In case you misseAM Howelld it (if you’re living under a rock, or have become a hermit, or get all your news delivered by snail), last week was the Frankfurt Book Fair. It’s where everyone announces their big books, and it’s easy to get lost in the buzzy deal headlines and general excitement. And that news is great – but it isn’t necessarily normal.

What we don’t talk about is how many titles don’t get published, or how long it can take agents to find a home for their authors’ books. Publishing is an industry peppered with failures and it’s safe to assume that every single author out there will have faced rejection at some point in their careers.  

Someone who knows this better than most is middle-grade author A. M. Howell. In this week’s post, A. M. Howell gives a brave and honest account of her experiences submitting to agents and of her sometimes difficult journey to publication, as well as some invaluable advice for aspiring authors.

I often think back to summer 2015 when my internet search history mostly consisted of terms like ‘how to get an agent’ and ‘my journey to publication’. I picked up quite a few tips when I was submitting my first book to agents, and since then, and thought it might be helpful to share them, as well as talk a little about my own (quite lengthy!) route to publication.

It’s really tempting to start submitting to agents as soon as you’ve written those magic words ‘The End’ on your manuscript. But it can be really helpful to put your book aside for a few weeks and then re-read with fresh eyes. You may find ways to tighten that tricky ending, develop a character a little more or correct some annoying typos, all things that will help make your story shine even brighter before it goes hurtling out into the world.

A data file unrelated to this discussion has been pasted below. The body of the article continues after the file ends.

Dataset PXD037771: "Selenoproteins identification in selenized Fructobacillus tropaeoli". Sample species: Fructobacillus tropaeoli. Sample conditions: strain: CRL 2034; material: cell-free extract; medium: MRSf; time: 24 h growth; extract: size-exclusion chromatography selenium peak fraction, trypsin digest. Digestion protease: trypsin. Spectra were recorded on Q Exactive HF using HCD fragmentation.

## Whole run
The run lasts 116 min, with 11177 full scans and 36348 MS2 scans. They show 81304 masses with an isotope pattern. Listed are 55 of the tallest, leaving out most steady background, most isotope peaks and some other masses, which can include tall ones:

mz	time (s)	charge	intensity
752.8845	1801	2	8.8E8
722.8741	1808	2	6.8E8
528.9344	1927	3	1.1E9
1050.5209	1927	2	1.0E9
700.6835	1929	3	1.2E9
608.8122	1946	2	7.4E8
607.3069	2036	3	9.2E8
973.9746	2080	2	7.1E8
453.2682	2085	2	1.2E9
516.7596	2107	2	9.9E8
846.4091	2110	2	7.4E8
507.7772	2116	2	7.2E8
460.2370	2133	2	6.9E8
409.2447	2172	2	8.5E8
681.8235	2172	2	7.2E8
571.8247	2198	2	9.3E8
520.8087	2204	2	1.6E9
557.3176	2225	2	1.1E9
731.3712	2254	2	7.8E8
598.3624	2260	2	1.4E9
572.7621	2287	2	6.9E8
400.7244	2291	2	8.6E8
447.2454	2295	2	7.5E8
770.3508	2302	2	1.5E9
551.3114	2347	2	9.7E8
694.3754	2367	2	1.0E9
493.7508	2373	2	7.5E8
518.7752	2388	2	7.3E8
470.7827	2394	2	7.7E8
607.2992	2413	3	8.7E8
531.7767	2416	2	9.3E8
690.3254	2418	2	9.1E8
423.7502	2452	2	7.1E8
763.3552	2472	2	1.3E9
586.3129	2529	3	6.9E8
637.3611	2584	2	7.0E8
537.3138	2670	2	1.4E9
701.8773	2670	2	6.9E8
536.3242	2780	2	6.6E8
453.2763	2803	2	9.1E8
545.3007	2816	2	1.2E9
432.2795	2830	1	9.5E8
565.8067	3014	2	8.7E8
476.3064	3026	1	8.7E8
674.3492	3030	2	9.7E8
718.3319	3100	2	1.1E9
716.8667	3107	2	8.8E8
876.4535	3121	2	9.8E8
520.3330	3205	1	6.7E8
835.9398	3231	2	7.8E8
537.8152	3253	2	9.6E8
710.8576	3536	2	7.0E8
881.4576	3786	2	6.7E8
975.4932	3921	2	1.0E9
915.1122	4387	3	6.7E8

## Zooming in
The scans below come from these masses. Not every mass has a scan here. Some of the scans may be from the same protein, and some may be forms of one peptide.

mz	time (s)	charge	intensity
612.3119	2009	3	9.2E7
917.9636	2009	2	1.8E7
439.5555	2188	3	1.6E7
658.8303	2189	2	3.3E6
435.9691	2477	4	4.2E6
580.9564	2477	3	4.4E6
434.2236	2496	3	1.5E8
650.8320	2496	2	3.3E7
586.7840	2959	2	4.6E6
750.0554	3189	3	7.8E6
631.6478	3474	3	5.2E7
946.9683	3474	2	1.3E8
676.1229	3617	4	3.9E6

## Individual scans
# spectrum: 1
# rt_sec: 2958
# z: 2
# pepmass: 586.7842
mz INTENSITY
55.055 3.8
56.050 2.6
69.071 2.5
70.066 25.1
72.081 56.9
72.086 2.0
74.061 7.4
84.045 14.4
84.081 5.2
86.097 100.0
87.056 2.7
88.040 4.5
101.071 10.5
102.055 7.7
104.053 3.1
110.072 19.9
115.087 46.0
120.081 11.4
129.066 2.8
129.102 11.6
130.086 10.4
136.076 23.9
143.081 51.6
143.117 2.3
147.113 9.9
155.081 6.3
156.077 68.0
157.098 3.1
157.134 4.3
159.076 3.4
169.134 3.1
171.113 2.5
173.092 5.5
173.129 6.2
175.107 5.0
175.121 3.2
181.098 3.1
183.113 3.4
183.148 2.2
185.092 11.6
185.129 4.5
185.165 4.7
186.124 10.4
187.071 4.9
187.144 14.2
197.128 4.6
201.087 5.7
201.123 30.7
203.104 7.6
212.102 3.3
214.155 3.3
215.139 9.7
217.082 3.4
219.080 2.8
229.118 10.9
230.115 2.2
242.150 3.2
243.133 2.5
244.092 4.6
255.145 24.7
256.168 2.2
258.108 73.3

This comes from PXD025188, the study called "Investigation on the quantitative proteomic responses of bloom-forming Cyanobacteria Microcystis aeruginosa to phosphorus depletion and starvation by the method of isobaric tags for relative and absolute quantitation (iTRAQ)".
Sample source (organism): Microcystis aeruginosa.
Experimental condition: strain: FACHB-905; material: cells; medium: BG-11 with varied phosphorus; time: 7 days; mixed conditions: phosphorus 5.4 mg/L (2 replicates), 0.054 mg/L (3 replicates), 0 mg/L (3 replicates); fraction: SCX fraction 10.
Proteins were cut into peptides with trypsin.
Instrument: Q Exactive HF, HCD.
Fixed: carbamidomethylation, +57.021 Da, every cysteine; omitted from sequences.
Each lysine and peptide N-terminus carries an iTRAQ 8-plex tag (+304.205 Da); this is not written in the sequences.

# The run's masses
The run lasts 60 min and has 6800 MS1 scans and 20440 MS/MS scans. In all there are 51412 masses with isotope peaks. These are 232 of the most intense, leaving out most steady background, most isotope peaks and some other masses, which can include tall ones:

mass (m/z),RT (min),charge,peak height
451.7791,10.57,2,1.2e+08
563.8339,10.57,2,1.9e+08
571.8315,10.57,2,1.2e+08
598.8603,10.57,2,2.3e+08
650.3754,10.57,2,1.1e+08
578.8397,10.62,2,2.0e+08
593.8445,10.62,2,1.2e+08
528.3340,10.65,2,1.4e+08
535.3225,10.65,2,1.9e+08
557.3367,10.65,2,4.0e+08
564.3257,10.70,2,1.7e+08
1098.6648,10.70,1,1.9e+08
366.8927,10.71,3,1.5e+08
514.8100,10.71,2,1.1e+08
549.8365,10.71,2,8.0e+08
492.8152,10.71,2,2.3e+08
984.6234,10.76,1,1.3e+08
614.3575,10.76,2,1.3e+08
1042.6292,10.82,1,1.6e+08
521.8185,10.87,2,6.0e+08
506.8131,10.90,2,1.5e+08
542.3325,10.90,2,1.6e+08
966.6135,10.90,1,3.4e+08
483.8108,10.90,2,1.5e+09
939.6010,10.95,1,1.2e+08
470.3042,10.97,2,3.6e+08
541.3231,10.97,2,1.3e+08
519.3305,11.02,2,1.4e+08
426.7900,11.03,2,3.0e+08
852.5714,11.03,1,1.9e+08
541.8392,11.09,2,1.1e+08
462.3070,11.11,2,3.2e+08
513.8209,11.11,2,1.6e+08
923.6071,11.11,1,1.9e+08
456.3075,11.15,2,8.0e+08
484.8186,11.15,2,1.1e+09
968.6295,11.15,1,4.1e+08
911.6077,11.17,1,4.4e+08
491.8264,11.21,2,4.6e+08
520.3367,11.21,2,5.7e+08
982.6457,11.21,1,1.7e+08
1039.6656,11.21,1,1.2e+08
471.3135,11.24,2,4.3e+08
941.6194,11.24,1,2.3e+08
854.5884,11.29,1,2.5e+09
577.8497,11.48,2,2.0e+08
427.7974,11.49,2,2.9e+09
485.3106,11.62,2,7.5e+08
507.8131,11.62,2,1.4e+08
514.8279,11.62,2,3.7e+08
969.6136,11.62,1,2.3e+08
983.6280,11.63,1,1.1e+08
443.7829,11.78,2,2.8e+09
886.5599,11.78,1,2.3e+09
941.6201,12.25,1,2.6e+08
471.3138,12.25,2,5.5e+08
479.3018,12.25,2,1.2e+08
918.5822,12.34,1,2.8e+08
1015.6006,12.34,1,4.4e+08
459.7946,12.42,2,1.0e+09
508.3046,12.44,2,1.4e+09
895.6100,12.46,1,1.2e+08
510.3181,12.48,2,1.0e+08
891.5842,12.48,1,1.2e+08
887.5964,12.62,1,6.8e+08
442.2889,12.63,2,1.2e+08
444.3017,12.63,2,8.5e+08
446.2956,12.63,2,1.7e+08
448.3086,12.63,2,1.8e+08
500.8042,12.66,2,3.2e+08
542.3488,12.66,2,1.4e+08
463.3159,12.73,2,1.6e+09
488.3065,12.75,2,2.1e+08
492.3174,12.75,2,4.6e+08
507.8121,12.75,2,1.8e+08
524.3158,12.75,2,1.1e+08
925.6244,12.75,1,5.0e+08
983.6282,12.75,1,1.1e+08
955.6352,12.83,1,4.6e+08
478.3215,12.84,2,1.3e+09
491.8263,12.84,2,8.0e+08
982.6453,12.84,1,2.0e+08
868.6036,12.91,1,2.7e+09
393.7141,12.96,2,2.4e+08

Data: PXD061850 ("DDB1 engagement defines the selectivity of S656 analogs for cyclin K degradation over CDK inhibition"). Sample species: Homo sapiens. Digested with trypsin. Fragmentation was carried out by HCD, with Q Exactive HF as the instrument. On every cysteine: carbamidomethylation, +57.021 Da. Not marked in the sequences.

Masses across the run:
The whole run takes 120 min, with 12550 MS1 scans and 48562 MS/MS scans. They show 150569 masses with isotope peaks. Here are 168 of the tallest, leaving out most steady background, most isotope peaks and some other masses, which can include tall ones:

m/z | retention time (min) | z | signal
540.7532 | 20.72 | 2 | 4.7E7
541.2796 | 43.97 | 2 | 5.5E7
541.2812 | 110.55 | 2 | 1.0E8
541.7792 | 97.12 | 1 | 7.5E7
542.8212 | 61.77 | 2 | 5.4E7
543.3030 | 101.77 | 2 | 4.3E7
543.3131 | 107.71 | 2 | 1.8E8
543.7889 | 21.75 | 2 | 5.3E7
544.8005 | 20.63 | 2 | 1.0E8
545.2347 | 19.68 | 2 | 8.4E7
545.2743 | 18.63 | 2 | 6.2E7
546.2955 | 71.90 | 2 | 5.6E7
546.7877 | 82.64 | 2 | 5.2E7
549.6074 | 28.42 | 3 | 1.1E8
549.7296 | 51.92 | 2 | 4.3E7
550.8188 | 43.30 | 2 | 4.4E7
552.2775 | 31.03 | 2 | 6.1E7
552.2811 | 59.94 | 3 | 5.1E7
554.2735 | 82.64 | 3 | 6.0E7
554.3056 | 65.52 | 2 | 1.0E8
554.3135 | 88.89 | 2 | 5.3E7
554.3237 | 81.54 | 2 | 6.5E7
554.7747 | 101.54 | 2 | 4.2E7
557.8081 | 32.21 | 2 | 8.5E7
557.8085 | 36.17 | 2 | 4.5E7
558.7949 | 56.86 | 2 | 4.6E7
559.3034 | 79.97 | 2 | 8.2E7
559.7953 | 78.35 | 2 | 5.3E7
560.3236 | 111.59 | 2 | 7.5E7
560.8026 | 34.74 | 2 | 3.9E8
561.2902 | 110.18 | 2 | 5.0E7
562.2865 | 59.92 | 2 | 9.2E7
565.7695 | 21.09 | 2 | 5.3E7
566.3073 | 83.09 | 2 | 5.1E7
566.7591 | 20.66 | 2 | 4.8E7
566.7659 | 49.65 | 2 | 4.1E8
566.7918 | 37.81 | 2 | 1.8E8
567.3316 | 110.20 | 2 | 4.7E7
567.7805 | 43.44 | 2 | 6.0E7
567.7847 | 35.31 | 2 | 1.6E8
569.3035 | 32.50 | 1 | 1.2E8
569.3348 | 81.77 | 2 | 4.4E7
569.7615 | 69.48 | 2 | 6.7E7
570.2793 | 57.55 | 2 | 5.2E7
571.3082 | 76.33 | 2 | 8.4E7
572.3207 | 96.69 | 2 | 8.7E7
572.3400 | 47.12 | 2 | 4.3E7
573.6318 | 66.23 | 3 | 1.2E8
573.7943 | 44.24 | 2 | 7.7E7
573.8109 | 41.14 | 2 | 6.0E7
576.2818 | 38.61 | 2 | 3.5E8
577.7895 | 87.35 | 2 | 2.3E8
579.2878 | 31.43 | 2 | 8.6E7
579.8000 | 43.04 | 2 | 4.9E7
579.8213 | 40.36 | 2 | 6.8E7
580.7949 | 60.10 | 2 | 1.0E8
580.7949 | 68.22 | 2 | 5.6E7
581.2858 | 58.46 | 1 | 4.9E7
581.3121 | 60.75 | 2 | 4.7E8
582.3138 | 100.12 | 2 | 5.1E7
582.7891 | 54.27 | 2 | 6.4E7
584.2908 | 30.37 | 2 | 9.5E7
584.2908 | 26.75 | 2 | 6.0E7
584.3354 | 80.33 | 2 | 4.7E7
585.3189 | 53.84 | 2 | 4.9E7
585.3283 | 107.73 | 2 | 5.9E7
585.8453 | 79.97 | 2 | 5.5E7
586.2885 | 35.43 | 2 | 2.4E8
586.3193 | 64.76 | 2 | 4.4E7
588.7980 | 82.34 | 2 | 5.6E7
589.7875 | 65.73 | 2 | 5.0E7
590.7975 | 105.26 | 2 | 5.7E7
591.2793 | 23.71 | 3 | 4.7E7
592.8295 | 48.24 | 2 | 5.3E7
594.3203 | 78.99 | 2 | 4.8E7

Buy or borrow a copy of the latest edition of the Writers and Artists Handbook. It contains a wealth of information on literary agencies and the types of manuscripts they accept. I created a spreadsheet of my top twenty ‘dream agents’ then also visited the individual agency websites to see what was required for submission – normally a full synopsis (detailing the ending), the first few chapters of the book, along with a covering letter.

Do your research and spend some time tailoring your submission – a little personalisation can make you stand out from the crowd. If an agent tweets that they are looking for a comedy about unicorns, and that is what you have written, then you can mention that in your covering letter!

As hard as it may be, try and prepare yourself for some straight rejections. I don’t know a single author who hasn’t received some. It’s natural to be upset, and by all means rant and rave internally, but try and resist firing off an email to the agent saying they are missing out on the next big thing. Agents do, of course, know other agents and word is likely to get around! Focus your efforts on taking on board any feedback you get, grit your teeth and send off another submission.